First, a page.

Gilgamesh and Qin Shi Huang’s quest for everlasting life might come to a close sometime this century. Before that happens, however, we must discuss the implications and consequences of a world in which death is no longer certain. Emily Dickinson, abandoning the desire to live forever, muses: “That it will never come again is what makes life so sweet.” Since immortality will surely become a reality, we must reassess the sweetness in life.

A Real-Life Matrix by 2045?

If you grew up in the 80s, you might remember a TV show called Tales from the Darkside. It was little more than a poor man’s Twilight Zone, but occasionally an episode aired that surprised and shocked you.

One such episode was titled “Mookie and Pookie.” I know — terrible names, but it gets better. The episode features two teenage twins, one of whom, Mookie, is dying from a terminal illness. In his few remaining days, he frantically works to complete the instructions for a sophisticated computer program that he makes Pookie promise she will carry out after his death. Once he dies, Pookie keeps her promise and obsessively follows her deceased brother’s instructions, buying exotic computer parts, assembling them, writing code. She does this despite not having a clue what might be the result and despite her parents’ insistence that she’s wasting her time and money on a project conceived of out of desperation. So the day arrives when she finishes the final step, and after she eagerly boots up the mystery machine, she hears the voice of — presto! — her late brother Mookie. He had risen from the dead! Sort of. Buried somewhere in the ones and zeros and computer circuitry is his consciousness, as present and aware as any healthy teenager — sans physical body.

The episode ends not with newly-digitized Mookie taking over the world’s electric and information infrastructure, but on a warm note with the entire family, computer-boy included, playing a round of Scrabble.

“What if I told you that living in the Matrix is actually as dull as spending a lazy Sunday afternoon with the fam?”

As hokey as Mookie and Pookie’s story is, cybernetic immortality might very well become a reality. Dmitry Itskov, a Russian businessman and founder of Initiative 2045, is currently seeking investors to fund research that will lead to eternal life — with a catch. The catch, of course, is that your body does not persist indefinitely; instead, your consciousness — what makes you you — lives on in a cybernetic Matrix-like environment.

But what’s a body other than a sack of meat to encase one’s consciousness?

That’s the official stance, at least, of Initiative 2045, whose main scientific goal is to “create technologies enabling the transfer of an individual’s personality to a more advanced non-biological carrier, and extending life, including to the point of immortality.”

To repeat: a “more advanced non-biological carrier.” The explicit assumption is that what millions of years of biological evolution have granted us is vastly, unfathomably inferior to what a few short decades of computer research can achieve. Which is an amazing testament to human intelligence and ingenuity.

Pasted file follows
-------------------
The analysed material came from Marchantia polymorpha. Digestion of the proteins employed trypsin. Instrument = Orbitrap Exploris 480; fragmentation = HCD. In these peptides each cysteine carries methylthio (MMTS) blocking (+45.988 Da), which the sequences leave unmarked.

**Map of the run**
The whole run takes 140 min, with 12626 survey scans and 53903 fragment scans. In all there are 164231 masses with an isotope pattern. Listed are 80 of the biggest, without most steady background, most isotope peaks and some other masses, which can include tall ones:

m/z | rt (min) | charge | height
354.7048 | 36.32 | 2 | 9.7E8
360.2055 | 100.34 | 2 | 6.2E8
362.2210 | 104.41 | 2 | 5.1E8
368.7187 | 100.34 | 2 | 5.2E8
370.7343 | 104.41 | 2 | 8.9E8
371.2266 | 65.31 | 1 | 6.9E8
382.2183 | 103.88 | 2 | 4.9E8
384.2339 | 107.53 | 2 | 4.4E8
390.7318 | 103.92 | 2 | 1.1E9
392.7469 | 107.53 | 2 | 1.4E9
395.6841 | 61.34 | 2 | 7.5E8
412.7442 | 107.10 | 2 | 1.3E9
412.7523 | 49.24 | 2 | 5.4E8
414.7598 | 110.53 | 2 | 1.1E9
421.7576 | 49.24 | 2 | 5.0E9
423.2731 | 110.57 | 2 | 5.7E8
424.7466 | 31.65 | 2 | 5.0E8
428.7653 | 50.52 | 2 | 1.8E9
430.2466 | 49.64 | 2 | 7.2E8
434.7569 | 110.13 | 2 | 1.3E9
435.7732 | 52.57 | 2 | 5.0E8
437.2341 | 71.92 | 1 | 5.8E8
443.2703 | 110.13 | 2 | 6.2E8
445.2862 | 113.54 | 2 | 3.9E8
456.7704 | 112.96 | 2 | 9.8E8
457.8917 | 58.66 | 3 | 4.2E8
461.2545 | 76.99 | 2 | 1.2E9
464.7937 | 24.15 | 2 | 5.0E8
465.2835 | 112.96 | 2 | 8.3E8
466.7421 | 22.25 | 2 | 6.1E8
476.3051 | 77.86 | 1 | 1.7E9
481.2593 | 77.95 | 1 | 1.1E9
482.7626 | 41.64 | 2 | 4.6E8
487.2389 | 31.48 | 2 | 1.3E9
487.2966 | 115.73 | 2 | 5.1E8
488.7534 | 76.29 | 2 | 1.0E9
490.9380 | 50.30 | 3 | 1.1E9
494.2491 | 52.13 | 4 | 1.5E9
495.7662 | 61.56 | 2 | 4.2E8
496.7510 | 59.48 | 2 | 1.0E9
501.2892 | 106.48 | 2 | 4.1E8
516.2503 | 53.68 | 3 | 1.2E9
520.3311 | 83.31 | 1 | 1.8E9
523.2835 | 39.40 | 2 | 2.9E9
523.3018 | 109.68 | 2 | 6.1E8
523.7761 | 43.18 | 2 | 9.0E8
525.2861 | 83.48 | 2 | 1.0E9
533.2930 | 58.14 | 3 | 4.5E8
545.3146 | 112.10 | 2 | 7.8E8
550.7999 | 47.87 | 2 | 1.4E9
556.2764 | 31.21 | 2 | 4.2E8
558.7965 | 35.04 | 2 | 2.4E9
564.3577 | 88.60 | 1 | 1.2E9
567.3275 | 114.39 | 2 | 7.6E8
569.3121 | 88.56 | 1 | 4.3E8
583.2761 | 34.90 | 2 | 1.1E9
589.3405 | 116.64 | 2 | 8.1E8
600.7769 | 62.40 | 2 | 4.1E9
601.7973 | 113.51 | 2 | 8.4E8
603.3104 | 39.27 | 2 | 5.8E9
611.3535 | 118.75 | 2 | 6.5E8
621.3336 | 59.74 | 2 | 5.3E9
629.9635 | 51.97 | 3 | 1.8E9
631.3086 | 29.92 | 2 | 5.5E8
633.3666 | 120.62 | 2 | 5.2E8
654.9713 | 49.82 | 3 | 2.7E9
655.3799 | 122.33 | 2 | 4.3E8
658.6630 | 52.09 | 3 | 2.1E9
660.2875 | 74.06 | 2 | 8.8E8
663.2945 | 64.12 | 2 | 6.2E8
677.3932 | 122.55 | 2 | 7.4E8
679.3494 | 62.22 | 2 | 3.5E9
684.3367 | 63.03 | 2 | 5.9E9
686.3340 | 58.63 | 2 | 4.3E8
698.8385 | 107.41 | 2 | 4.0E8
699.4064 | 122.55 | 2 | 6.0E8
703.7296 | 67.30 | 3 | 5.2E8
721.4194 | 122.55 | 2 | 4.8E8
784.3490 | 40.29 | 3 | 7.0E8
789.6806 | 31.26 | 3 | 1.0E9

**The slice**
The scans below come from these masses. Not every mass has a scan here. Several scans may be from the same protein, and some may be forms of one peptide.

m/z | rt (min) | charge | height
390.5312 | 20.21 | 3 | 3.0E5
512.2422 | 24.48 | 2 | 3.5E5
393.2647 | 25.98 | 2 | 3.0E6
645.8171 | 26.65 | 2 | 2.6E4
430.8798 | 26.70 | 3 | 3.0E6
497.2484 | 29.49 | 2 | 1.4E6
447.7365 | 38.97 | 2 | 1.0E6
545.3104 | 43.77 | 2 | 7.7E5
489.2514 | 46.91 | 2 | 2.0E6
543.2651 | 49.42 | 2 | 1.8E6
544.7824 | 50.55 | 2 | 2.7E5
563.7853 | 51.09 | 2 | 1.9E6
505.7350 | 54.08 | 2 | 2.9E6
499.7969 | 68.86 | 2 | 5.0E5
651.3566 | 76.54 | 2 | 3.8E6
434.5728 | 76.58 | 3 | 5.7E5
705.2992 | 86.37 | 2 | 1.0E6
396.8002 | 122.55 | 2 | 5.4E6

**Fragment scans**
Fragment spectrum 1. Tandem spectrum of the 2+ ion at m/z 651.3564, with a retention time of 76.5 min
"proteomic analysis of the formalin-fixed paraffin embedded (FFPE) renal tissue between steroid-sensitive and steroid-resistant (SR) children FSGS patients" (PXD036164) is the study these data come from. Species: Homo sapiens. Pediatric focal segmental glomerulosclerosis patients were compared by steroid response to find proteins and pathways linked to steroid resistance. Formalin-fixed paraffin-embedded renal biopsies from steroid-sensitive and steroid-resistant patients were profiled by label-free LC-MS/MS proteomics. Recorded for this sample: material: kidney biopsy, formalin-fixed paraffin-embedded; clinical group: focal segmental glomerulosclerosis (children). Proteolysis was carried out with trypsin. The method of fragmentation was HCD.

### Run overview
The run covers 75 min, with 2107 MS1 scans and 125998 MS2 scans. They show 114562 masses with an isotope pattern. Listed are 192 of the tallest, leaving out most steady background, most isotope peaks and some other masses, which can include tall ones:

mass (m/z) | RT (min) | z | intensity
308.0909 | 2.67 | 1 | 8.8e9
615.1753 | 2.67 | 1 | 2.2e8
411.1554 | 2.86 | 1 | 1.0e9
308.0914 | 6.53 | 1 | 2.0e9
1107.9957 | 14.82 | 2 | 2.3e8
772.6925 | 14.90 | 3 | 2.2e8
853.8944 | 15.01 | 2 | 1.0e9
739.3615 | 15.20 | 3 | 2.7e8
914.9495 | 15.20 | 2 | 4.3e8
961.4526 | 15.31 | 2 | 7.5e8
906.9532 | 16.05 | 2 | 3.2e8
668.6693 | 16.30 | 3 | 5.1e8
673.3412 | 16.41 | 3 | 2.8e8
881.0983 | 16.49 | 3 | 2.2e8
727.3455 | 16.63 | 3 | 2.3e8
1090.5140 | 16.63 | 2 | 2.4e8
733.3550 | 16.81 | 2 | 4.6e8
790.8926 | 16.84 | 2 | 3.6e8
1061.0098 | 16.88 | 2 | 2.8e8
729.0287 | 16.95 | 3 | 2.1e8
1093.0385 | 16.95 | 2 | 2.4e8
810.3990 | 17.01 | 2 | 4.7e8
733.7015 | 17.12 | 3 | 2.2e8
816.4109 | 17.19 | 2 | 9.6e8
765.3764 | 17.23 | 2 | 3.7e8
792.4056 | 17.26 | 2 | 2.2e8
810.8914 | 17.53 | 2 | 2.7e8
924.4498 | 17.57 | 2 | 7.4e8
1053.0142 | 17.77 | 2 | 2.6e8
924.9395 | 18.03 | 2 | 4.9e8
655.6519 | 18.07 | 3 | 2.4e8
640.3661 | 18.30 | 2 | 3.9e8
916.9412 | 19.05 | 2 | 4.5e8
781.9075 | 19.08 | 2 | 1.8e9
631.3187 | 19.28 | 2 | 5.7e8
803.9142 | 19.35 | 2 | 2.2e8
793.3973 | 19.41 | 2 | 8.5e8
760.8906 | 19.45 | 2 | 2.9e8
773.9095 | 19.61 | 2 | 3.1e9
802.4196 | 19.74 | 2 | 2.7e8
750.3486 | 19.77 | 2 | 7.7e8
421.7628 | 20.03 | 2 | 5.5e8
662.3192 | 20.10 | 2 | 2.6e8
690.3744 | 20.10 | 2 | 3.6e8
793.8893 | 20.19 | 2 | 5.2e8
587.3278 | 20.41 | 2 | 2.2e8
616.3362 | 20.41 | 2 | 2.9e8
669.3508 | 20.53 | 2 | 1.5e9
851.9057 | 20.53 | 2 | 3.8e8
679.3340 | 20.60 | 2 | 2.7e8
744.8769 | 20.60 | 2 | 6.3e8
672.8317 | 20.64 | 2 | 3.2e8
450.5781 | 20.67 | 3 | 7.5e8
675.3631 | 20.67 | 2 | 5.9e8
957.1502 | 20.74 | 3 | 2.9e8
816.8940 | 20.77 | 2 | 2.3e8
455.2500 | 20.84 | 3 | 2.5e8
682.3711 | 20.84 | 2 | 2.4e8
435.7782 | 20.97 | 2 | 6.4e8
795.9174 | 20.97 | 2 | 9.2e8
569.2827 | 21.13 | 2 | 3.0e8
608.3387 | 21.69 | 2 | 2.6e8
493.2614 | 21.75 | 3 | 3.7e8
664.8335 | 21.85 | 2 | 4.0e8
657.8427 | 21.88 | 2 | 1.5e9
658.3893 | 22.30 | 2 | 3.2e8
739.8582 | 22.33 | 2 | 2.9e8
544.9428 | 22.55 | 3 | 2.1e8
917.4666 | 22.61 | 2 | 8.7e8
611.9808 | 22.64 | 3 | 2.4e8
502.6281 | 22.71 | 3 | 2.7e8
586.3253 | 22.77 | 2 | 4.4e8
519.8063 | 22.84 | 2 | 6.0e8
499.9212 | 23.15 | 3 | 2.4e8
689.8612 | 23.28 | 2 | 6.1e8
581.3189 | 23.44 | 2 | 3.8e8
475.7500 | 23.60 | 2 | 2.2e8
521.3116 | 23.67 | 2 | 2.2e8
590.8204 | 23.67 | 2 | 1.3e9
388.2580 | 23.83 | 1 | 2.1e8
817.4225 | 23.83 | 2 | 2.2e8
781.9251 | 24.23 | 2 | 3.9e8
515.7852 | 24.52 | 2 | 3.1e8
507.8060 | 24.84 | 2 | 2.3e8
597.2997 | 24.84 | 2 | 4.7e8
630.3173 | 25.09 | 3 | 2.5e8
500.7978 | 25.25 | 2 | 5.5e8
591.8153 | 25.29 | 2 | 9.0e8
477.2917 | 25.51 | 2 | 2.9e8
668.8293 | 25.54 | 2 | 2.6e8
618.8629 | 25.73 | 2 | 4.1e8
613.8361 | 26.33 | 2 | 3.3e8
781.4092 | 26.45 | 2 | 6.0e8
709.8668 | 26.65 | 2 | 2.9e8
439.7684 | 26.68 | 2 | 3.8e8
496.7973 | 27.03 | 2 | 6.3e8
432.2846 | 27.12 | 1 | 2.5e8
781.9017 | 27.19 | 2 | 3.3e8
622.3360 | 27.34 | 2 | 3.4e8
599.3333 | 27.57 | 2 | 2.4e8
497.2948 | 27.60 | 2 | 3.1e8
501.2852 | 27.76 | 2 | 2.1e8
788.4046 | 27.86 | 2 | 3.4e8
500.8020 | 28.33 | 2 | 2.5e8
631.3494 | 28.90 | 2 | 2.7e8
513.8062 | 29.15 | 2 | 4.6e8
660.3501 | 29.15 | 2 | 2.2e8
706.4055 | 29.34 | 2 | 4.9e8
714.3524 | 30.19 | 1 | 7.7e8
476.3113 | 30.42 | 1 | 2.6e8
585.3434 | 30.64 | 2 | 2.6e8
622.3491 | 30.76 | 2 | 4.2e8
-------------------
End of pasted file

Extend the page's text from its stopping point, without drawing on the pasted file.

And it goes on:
Initiative 2045 sees immortality as entirely plausible, a scientific problem that requires a gradual series of intermediary “trans-humanistic transformations,” starting with the replacement of body parts — limbs as well as organs — with non-biological, cybernetic components… and ultimately ending with the replacement of our meat sacks with ones and zeros.

Your future family portrait?

Your future family portrait?

This step-by-step process is analogous to futurist Ray Kurzweil’s concept of the “bridge to bridge” path to immortality, which is why he allegedly takes between 180 and 210 vitamin and mineral supplements a day: to sustain his carbon-based body long enough to see the day when he no longer needs his carbon-based body. Such a radical change in human existence — when shuffling off our mortal coils results not in our deaths but our cybernetic rebirths — unquestionably qualifies as a Singularity event.

As exciting as this all sounds, what remains to be answered by Dmitry Itskov and others is the existential nature of a life lived in cyberspace. What will people “do” with their time — infinite time for that matter? Will we fall in love, have families, go to work, play Scrabble? Will it be necessary to emulate a “normal” life, complete with the laws of physics and the need to eat and sleep? All we “know” is what we’ve seen in sci-fi classics such as William Gibson’s groundbreaking cyberpunk novel Neuromancer and the films Tron and The Matrix. But of course sci-fi tends to exaggerate the implications of speculative technology. Maybe cyberspace will end up as ho-hum as normal space often is.

Or maybe we’re already living in a computer simulation, as many have earnestly theorized. How would we know? After all, what we think of as “reality” is nothing more than a sophisticated construct our minds have created based on sensory data. Colors, sounds, flavors, pain, euphoria — these are all interpretations of the world beyond our senses. At the rate computer science is accelerating, it’s perfectly plausible to imagine an advanced human culture with the capability and means to replicate the experience of, well, life.

Consequently, if we are indeed living in a future culture’s simulation and, while in that simulation, devise a way to upload our consciousnesses in a separate cyberspace, there’s no end to the levels of Inception-like simulations we’re simultaneously experiencing.

Let’s just hope that at least one of them is more interesting than an afternoon playing Scrabble with our folks.